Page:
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A Veteran's View: Hiring in Corporate America

In the Genesis10 blog post, How to Identify and Fill the Talent Gap, we cited U.S. military veterans as a deep, yet underutilized pool for filling growing skills and talent gaps in U.S. corporations.

The unemployment rate for veterans who served on active duty in the U.S. Armed Forces at any time since September 2001 (Gulf War-era II veterans) edged down to 5.1% in 2016, according to the U.S. Bureau of Labor Statistics (most recent data available). The jobless rate for all veterans also edged down over the year to 4.3%. For comparison, the unemployment rate in October 2017 for the general population is 4.1%.

The data does not assess the potential numbers of under-employed U.S. military veterans – for example, the highly trained radio operator who is working in a low-skilled position.

veterans view recruiting in corporate america

The issue is complex. Veterans do not understand how to translate their qualifications into corporate jobs. And it’s difficult for the military to assist effectively because, very often, the people tasked with aiding transitions to civilian workforce have never gone through the process themselves. Corporations, for their part, don’t really know how to read veterans’ resumes or to spot and understand the latent potential that many veteran candidates possess.

There are other things taking place below the surface. Hiring managers are concerned about things like: Does this person suffer from PTSD?" "Are they likely to be called up as a reservist?’ It all adds up to a misperception of risk that stops hiring decisions from being made even in companies that altruistically want to do something to support returning military veterans.

After first separating from the U.S. Marines a few years ago, one U.S. veteran recalls being asked in job interviews to cite special skills he might have. “I would say, ‘I was one of a thousand people in my battalion selected to attend a training school for calling in airstrikes.’ I was really proud of the accomplishment, but the reaction would always be: ‘Well, we don’t need someone who can call in airstrikes.’ While I was using the example as an indicator of intelligence – they tend to select smart people who can handle themselves under extreme stress for complex and difficult tasks – the hiring managers could not make the translation to how this might signify my potential proficiency at other difficult, technologically-driven tasks.”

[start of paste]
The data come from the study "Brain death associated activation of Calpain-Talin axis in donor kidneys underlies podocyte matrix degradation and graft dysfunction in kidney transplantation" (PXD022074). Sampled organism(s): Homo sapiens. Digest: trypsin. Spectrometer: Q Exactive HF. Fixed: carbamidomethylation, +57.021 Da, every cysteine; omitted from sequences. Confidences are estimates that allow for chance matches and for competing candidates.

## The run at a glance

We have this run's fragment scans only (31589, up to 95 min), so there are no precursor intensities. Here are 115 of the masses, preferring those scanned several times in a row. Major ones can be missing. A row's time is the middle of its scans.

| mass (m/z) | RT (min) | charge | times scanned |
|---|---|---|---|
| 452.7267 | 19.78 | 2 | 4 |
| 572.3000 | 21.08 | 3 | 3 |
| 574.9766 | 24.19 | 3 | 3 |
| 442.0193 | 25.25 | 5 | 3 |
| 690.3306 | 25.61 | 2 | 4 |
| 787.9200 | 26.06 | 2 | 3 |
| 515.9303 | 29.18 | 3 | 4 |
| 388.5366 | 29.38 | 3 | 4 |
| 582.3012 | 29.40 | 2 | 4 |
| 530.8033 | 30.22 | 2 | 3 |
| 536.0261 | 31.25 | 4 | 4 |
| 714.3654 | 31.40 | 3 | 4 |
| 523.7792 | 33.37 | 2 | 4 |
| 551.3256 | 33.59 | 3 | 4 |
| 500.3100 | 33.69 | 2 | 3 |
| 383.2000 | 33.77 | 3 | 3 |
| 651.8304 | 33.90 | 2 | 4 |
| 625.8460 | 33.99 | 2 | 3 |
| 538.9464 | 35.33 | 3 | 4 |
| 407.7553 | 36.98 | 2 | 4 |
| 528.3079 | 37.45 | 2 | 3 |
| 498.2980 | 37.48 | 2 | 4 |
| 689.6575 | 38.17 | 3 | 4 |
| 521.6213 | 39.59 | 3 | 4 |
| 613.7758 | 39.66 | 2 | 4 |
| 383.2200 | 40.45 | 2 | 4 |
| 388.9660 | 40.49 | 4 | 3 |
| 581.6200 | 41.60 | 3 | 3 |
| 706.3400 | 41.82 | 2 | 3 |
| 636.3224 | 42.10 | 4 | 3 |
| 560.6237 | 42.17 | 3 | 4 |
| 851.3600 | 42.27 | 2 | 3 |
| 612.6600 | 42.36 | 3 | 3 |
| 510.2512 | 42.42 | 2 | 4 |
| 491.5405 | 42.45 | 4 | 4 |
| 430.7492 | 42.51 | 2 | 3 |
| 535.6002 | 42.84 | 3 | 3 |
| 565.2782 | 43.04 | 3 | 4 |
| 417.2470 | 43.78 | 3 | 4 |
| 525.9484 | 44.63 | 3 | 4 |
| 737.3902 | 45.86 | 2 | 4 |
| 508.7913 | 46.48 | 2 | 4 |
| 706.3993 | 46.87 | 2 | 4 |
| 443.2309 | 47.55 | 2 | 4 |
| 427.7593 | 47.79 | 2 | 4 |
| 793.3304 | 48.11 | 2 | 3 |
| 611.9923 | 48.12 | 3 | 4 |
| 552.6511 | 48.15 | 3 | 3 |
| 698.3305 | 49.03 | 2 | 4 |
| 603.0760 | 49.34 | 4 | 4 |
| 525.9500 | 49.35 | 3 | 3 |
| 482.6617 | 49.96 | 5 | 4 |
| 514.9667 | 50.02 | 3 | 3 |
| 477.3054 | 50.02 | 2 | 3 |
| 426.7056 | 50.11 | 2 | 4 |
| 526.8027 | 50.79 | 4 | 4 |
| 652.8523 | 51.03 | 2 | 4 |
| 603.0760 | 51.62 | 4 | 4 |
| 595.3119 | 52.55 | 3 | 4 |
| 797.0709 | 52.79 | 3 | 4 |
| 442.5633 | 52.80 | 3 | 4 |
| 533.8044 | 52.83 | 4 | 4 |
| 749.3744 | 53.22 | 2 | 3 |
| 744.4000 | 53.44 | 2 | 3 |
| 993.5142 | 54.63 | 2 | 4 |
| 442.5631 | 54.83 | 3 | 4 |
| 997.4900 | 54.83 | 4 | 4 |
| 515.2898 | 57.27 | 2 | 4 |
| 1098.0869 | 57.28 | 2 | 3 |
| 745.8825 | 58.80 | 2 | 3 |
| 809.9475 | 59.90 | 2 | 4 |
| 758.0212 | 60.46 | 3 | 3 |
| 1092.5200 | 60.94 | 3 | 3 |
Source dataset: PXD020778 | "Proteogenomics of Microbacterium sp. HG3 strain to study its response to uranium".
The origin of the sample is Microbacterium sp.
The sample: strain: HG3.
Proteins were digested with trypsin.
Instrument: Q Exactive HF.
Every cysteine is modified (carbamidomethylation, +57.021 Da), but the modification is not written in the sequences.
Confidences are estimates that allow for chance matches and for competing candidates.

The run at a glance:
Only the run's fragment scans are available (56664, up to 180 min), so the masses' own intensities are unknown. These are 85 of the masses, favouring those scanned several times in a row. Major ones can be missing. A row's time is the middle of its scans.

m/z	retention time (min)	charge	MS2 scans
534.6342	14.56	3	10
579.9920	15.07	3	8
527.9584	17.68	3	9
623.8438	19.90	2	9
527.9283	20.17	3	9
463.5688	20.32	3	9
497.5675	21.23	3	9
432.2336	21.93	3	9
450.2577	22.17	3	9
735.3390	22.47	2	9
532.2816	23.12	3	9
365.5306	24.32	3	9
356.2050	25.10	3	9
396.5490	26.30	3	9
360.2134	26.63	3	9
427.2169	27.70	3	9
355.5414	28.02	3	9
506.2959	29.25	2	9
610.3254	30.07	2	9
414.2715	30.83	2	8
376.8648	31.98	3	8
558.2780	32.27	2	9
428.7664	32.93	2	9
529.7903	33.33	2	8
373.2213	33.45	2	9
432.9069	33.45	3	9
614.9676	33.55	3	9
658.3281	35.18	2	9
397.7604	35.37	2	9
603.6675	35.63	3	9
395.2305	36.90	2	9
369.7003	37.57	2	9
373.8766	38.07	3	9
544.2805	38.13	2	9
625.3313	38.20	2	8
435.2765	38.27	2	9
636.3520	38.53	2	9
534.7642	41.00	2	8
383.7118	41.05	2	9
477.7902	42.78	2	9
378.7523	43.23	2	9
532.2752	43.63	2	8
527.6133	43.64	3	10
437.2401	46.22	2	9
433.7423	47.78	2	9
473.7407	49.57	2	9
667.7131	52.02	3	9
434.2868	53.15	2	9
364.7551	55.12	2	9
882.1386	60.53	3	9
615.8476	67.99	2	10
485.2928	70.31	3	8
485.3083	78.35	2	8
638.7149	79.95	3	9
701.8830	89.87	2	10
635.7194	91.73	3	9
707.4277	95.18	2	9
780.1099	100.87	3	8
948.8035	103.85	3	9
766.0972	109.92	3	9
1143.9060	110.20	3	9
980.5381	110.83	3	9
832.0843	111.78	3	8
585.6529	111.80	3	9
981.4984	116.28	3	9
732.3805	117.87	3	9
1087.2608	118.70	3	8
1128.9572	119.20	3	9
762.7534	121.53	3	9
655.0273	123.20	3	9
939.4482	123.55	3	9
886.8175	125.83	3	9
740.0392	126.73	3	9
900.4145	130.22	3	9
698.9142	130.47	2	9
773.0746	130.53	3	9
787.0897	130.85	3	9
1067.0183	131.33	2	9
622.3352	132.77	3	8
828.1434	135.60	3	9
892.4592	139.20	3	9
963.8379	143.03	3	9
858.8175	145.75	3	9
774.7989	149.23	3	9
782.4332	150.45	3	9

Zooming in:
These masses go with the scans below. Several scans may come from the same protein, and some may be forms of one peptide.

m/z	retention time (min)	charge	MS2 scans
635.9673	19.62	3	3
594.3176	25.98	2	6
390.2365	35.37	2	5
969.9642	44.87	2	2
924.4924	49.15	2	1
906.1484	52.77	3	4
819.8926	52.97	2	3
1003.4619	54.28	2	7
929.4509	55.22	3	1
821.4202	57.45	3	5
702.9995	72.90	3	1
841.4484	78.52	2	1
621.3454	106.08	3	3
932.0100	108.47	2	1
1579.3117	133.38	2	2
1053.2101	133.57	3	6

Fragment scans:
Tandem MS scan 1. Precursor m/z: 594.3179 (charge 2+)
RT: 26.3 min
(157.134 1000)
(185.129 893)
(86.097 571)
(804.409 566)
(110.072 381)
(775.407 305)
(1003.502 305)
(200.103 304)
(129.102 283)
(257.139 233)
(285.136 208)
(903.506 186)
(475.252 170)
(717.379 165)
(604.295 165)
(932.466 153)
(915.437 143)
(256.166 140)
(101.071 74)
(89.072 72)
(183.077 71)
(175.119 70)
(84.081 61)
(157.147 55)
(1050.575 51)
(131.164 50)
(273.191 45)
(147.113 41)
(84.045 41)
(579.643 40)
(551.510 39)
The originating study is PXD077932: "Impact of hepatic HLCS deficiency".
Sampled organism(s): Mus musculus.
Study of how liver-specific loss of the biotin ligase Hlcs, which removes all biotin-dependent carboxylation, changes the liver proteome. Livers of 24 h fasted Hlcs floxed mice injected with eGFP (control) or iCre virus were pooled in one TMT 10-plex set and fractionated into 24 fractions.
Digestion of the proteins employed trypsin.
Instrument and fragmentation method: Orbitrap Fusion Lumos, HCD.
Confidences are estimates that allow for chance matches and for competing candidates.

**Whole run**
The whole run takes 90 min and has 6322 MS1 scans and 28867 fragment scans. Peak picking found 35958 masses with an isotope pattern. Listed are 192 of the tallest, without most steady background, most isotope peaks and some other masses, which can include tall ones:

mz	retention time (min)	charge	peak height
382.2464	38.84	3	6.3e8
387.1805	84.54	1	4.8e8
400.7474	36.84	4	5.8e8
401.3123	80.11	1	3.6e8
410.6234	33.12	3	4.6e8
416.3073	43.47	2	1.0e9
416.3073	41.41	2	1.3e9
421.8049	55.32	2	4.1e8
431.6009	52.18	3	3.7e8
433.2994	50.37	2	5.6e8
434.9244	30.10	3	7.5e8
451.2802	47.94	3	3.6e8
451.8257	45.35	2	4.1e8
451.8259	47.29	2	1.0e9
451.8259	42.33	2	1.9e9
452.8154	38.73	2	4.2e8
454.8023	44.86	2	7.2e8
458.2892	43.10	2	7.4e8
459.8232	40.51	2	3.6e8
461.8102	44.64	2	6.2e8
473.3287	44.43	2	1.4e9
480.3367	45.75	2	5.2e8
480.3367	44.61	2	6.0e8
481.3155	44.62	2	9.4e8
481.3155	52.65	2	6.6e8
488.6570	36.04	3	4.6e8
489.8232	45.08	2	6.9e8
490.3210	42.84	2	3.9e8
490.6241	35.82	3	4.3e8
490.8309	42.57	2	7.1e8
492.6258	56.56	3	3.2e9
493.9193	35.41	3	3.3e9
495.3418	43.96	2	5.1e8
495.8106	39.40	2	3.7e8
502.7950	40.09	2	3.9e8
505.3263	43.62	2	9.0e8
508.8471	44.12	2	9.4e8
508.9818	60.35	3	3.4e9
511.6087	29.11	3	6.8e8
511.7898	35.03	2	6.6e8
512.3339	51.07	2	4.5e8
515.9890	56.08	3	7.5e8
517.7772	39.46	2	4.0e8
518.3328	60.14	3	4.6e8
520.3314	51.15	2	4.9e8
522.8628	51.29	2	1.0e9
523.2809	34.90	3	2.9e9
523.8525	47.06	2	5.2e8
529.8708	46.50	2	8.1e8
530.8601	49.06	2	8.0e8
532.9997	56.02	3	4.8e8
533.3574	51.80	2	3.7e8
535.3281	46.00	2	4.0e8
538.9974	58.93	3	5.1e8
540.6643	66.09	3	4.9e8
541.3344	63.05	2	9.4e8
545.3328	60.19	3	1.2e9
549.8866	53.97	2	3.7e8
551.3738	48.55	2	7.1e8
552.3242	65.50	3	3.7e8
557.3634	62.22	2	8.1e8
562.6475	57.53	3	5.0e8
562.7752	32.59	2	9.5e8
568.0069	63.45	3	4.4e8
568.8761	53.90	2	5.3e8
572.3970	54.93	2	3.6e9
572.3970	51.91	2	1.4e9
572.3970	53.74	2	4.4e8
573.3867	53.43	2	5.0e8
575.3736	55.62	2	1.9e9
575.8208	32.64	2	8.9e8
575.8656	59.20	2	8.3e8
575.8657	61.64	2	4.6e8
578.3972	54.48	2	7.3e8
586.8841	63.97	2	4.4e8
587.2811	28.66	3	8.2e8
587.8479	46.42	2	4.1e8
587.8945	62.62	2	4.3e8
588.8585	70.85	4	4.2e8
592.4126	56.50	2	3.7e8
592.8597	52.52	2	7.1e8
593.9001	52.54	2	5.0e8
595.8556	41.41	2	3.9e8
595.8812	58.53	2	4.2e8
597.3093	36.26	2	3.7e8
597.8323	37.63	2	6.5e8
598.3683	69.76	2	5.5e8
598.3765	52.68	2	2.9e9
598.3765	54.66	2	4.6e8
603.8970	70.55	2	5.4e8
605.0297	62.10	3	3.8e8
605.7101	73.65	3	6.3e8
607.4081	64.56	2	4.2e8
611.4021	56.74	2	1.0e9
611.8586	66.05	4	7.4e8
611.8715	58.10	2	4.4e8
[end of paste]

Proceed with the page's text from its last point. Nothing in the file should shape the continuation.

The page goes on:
Veterans' personal experiences with corporate hiring managers interestingly echo arguments set forth in a Harvard Business Review article referenced in the Genesis10 blog post, War for Technology Talent Intensifies in 2017, which suggests that, to win the coming war for talent, corporate hiring managers must learn to rely less on traditional indicators – such as IQ, experience, past performance, competencies and skills – and more on detecting the potential people have for learning rapidly, solving problems and being highly adaptable to fast-moving global market and economic conditions.

HR automation solutions only exacerbate the difficulties of tapping into military veteran talent pools as they automate processes for scanning resumes and cover letters and either select or discard candidates based on presence or absence of particular keywords. Much of the Genesis10 does in our Veterans Program “is helping U.S. military veterans to re-tool their resumes so they can get through these initial screening processes and into the interview stages.

In the end, it’s not enough for CEOs to stand at a podium and proclaim they want to hire more veterans. They also need to find systematic ways of socializing the idea internally and helping people to overcome misperceptions of risk often associated with veteran hiring. In so doing, they will begin to move beyond the idea of veteran hiring as a social good and to the understanding that it’s just good business strategy.

Veterans are not looking to retain their military personas forever. “Ultimately guys like me want to be thought of as just a guy who is okay with showing up to a meeting either right on time or even a little late," says one Veteran. "Someday I will be there, but it isn’t like flipping a switch. It takes 12 months or longer to become fully indoctrinated to life in the military, it can take just as long to complete the transition back to civilian mindsets.”

Gain more insights on how to tap effectively into the ex-U.S. military talent pool by checking out other blogs on the Genesis10 Veterans Program which include specific suggestions for hiring managers to consider on how to more effectively identify, interview, hire, develop and retain ex-military candidates who possess great potential to be successful in civilian corporate settings

Also see the Genesis10 blog post, Easing the Corporate Recruiting Process for Military Veterans.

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